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World’s Largest Indoor Vertical Garden Comes to the Garden State

The AeroFarms facility is bringing millions of pounds of leafy greens, and dozens of green jobs, to Newark.

AerFarms anticipated corporate HQ.

The tri-state area may be in the middle of what some in the Yiddish speaking community call a “massive shvitz” (learn the word, it will come in handy), but that isn’t stopping Newark mayor Ras J. Baraka from going out and getting down and dirty with nature. Tomorrow Baraka, along with acting governor Guadagno, will break ground for the world’s largest indoor vertical farm at the AeroFarms Headquarters at 212 Rome Street.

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Can the Promise of No Electric Bills Sell Retirees on Green Living?

Rather than advertising energy-efficiency features, a leading home builder and solar installer are pitching the effect—no electric bill, ever.


An average American's greenhouse gas emissions begin to decrease around age 60. Retirees aren’t struck by a sudden commitment to the environment, but because they're not working full-time, they drive less. They might buy fewer clothes. They move into a smaller house. Now, two companies are betting that the promise of ditching electric bills for the rest of their lives will compel them to choose a net-zero energy house, too.

A partnership between Solar City, a leading solar installer, and Shea Homes, one of the country’s largest privately-owned home building companies, will install panels on homes in Shea’s communities targeted towards retirees. The houses are decked out with a whole slate of energy-efficiency features, but rather than selling those amenities, Shea is selling the effect, calling it "the no electric bill home." "Who doesn't want clean energy that's less expensive than buying from a utility?" says Walter Cuculic, Solar City’s national manager of home builder programs.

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Why Historic Buildings Are Greener Than LEED-Certified New Ones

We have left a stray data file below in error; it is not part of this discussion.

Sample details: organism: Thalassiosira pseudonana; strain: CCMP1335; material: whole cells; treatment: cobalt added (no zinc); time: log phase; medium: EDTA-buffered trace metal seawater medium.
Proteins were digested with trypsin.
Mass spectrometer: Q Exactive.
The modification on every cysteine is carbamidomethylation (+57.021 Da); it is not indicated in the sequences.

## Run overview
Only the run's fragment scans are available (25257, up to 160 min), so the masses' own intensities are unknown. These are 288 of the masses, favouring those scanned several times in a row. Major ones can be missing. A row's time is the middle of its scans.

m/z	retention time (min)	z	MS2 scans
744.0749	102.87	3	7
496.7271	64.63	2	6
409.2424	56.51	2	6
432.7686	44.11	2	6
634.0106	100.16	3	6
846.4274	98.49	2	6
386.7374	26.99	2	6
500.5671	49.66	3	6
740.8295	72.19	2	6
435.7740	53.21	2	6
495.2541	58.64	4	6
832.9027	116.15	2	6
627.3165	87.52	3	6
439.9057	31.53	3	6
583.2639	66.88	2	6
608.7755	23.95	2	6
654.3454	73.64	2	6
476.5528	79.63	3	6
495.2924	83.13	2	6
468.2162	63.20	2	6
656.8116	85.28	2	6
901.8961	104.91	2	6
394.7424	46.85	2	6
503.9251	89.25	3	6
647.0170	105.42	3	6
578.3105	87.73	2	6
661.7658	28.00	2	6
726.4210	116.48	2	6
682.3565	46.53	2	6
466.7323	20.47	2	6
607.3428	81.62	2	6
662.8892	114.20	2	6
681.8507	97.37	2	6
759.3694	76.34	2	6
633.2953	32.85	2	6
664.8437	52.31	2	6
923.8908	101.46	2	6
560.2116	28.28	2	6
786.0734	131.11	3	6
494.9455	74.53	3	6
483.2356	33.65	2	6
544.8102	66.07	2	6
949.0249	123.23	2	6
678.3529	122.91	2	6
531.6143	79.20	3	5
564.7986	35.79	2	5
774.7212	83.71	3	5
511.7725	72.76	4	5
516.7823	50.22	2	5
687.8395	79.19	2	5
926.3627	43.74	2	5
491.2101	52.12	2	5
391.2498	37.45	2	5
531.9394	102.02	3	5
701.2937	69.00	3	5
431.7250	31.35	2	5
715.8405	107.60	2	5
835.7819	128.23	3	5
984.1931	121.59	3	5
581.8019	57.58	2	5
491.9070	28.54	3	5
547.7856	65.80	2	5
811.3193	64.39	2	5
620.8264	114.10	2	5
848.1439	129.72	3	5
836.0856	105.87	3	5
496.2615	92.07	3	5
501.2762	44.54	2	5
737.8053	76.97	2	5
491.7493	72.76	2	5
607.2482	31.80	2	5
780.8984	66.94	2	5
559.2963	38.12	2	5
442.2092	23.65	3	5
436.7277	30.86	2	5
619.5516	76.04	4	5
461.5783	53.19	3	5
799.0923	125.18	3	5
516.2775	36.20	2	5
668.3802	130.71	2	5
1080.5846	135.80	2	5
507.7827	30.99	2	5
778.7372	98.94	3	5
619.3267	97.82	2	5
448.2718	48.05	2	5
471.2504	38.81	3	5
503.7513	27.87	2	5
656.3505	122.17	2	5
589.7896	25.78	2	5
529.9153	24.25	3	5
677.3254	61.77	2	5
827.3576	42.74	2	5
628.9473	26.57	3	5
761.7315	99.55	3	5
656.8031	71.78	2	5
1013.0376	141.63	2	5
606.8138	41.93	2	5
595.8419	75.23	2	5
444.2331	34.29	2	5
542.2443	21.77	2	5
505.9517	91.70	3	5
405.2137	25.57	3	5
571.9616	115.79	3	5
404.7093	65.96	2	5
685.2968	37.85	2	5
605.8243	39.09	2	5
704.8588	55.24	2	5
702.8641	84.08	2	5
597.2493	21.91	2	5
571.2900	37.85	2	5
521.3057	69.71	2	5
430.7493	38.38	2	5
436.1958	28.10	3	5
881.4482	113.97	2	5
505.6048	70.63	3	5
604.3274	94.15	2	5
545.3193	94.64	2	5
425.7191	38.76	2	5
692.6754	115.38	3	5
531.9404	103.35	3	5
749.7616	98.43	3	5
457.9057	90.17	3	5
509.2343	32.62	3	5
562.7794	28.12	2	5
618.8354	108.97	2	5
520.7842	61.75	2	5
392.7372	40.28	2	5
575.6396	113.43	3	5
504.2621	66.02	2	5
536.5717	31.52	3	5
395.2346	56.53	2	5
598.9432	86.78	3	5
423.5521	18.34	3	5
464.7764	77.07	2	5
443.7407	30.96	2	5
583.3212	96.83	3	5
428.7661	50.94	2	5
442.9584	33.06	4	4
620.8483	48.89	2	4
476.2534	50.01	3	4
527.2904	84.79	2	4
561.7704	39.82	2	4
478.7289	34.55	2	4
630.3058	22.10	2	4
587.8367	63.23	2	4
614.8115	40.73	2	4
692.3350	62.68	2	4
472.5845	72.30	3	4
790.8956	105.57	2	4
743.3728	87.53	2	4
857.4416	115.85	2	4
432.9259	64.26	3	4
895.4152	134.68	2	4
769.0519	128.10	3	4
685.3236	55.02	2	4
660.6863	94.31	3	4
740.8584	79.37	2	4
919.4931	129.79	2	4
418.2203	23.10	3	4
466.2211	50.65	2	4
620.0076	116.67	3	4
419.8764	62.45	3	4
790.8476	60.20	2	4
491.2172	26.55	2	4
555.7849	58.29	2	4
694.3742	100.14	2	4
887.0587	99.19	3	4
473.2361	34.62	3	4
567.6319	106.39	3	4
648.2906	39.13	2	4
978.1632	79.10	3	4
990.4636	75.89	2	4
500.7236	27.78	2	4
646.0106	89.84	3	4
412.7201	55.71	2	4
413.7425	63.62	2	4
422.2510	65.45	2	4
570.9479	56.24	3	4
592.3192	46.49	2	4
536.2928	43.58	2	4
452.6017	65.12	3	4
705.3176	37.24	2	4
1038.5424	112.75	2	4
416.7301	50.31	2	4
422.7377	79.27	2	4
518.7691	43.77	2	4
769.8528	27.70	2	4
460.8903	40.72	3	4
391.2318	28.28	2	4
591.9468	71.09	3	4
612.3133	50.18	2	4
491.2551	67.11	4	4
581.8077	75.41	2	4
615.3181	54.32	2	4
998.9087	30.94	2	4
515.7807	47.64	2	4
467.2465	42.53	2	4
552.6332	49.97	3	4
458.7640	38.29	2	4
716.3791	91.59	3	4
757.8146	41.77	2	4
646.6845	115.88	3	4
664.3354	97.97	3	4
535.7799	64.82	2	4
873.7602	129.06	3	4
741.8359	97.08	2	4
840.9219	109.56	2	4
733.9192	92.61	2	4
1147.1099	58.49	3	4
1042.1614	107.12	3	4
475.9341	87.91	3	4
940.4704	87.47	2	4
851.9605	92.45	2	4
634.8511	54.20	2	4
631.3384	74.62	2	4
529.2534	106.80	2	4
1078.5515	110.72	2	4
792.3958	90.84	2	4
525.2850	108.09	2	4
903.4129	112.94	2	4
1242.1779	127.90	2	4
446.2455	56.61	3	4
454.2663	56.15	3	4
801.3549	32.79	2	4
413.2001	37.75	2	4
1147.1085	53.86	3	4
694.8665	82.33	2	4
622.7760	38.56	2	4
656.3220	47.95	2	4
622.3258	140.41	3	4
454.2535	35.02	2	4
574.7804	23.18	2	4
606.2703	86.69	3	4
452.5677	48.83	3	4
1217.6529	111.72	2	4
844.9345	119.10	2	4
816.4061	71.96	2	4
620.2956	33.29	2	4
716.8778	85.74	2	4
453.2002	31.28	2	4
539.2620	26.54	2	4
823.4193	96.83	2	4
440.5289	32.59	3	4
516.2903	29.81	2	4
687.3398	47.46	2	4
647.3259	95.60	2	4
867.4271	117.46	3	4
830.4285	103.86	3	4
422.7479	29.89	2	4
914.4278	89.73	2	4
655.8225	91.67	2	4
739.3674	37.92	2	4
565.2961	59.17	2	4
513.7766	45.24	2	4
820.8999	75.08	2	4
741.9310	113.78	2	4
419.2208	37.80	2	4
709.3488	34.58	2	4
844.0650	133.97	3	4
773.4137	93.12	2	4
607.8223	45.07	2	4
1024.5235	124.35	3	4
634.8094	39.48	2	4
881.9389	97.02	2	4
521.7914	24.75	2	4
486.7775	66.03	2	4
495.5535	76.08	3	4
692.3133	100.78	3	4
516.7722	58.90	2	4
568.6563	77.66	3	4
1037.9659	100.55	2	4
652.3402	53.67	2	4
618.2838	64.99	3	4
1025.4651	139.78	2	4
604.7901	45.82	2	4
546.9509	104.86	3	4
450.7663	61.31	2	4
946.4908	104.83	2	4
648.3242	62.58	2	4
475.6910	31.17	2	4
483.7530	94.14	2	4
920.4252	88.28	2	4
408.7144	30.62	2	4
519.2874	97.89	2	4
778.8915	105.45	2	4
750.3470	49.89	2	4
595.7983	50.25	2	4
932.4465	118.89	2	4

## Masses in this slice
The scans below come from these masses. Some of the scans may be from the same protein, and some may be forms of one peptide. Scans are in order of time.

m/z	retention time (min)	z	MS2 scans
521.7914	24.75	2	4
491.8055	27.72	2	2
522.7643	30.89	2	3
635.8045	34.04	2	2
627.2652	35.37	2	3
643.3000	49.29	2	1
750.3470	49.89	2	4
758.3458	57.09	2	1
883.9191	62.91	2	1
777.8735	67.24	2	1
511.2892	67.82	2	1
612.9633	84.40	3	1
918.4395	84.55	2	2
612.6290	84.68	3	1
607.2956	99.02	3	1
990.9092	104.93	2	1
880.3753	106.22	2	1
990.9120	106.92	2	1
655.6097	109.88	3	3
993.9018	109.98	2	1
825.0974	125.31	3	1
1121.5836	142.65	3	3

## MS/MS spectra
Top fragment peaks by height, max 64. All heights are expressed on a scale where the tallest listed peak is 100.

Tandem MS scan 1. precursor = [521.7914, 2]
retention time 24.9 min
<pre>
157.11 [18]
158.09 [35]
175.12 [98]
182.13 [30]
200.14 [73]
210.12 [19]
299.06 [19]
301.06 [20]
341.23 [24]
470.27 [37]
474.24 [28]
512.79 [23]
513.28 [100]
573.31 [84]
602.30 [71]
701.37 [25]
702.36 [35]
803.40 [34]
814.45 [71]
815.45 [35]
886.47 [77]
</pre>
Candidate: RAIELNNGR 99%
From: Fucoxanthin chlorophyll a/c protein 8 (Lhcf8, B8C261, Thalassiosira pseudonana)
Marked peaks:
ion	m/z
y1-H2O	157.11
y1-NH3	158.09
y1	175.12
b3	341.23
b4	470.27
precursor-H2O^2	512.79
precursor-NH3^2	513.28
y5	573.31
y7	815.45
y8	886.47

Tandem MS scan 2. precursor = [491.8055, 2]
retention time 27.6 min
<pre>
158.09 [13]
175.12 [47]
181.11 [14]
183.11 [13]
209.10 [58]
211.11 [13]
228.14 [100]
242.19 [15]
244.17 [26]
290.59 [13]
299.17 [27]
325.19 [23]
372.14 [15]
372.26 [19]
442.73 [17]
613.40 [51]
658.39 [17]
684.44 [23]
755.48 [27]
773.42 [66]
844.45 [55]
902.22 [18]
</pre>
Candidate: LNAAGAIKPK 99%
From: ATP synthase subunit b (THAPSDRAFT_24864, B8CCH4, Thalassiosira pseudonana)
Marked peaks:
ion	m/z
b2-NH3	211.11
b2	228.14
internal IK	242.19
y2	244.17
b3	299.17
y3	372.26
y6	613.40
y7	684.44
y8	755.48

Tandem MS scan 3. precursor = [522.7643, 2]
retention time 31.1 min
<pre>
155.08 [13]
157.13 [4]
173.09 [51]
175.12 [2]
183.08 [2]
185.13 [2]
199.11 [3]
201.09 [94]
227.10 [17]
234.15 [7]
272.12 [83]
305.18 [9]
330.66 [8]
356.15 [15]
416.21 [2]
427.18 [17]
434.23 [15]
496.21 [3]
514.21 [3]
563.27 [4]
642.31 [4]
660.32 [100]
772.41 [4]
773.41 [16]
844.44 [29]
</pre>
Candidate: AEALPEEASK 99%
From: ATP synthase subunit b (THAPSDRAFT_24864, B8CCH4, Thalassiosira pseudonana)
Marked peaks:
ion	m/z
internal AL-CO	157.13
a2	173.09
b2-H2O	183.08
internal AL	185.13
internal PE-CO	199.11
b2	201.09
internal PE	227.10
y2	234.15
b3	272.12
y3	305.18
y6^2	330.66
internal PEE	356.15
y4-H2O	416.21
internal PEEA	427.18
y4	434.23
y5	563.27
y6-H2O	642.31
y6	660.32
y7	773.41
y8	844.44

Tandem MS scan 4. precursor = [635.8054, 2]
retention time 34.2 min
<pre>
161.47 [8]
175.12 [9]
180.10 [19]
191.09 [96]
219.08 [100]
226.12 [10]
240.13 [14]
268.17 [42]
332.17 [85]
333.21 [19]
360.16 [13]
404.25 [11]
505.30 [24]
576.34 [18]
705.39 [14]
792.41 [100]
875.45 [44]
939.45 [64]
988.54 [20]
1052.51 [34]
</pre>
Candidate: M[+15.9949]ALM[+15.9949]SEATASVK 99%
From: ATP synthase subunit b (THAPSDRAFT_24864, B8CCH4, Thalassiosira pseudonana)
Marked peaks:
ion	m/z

For buildings of comparable size and use, old buildings are almost always the greenest buildings.


Buildings eat up a huge amount of energy—about two-fifths of the country’s total use—so to suppress their appetite for power, efficiency entrepreneurs are churning out a suite of nifty technologies, like automatically shading windows, smarter thermostats, and high-tech heating and cooling systems. But a new report from the National Trust for Historic Preservation’s Preservation Green Lab concludes that constructing new, energy-efficient buildings almost never saves as much energy as renovating old ones.

Renovated buildings outperformed new buildings on energy savings in every category: single-family homes, multifamily complexes, commercial offices, “urban village” mixed-use structures, and elementary schools. Though the conclusion may seem counterintuitive in an age of ambitious LEED standards in many new buildings, consider that it uses more energy and creates more impact to construct an entirely new building than to fix up one of the same size for the same purpose. The only exception to the lab’s finding was converting a warehouse to a multi-family dwelling, which required enough extra materials that creating a new building was the greener choice.

The report doesn’t take into account the costs associated with renovations and new construction, but green builders say fixer-uppers are often the more economical choice, too. “It costs less to take an existing building and renovate that to build a new one, at least on the projects I’ve worked on,” says Helen Kessler, a board member of the Illinois chapter of the U.S. Green Building Council. She cautions, though, that these comparisons vary from building to building: “There’s always an “it depends” about this."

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To Heat a Greenhouse, Add Some Chickens

At Vermont’s Green Mountain College, students designed and built a chicken coop that helps heat the college farm's greenhouse.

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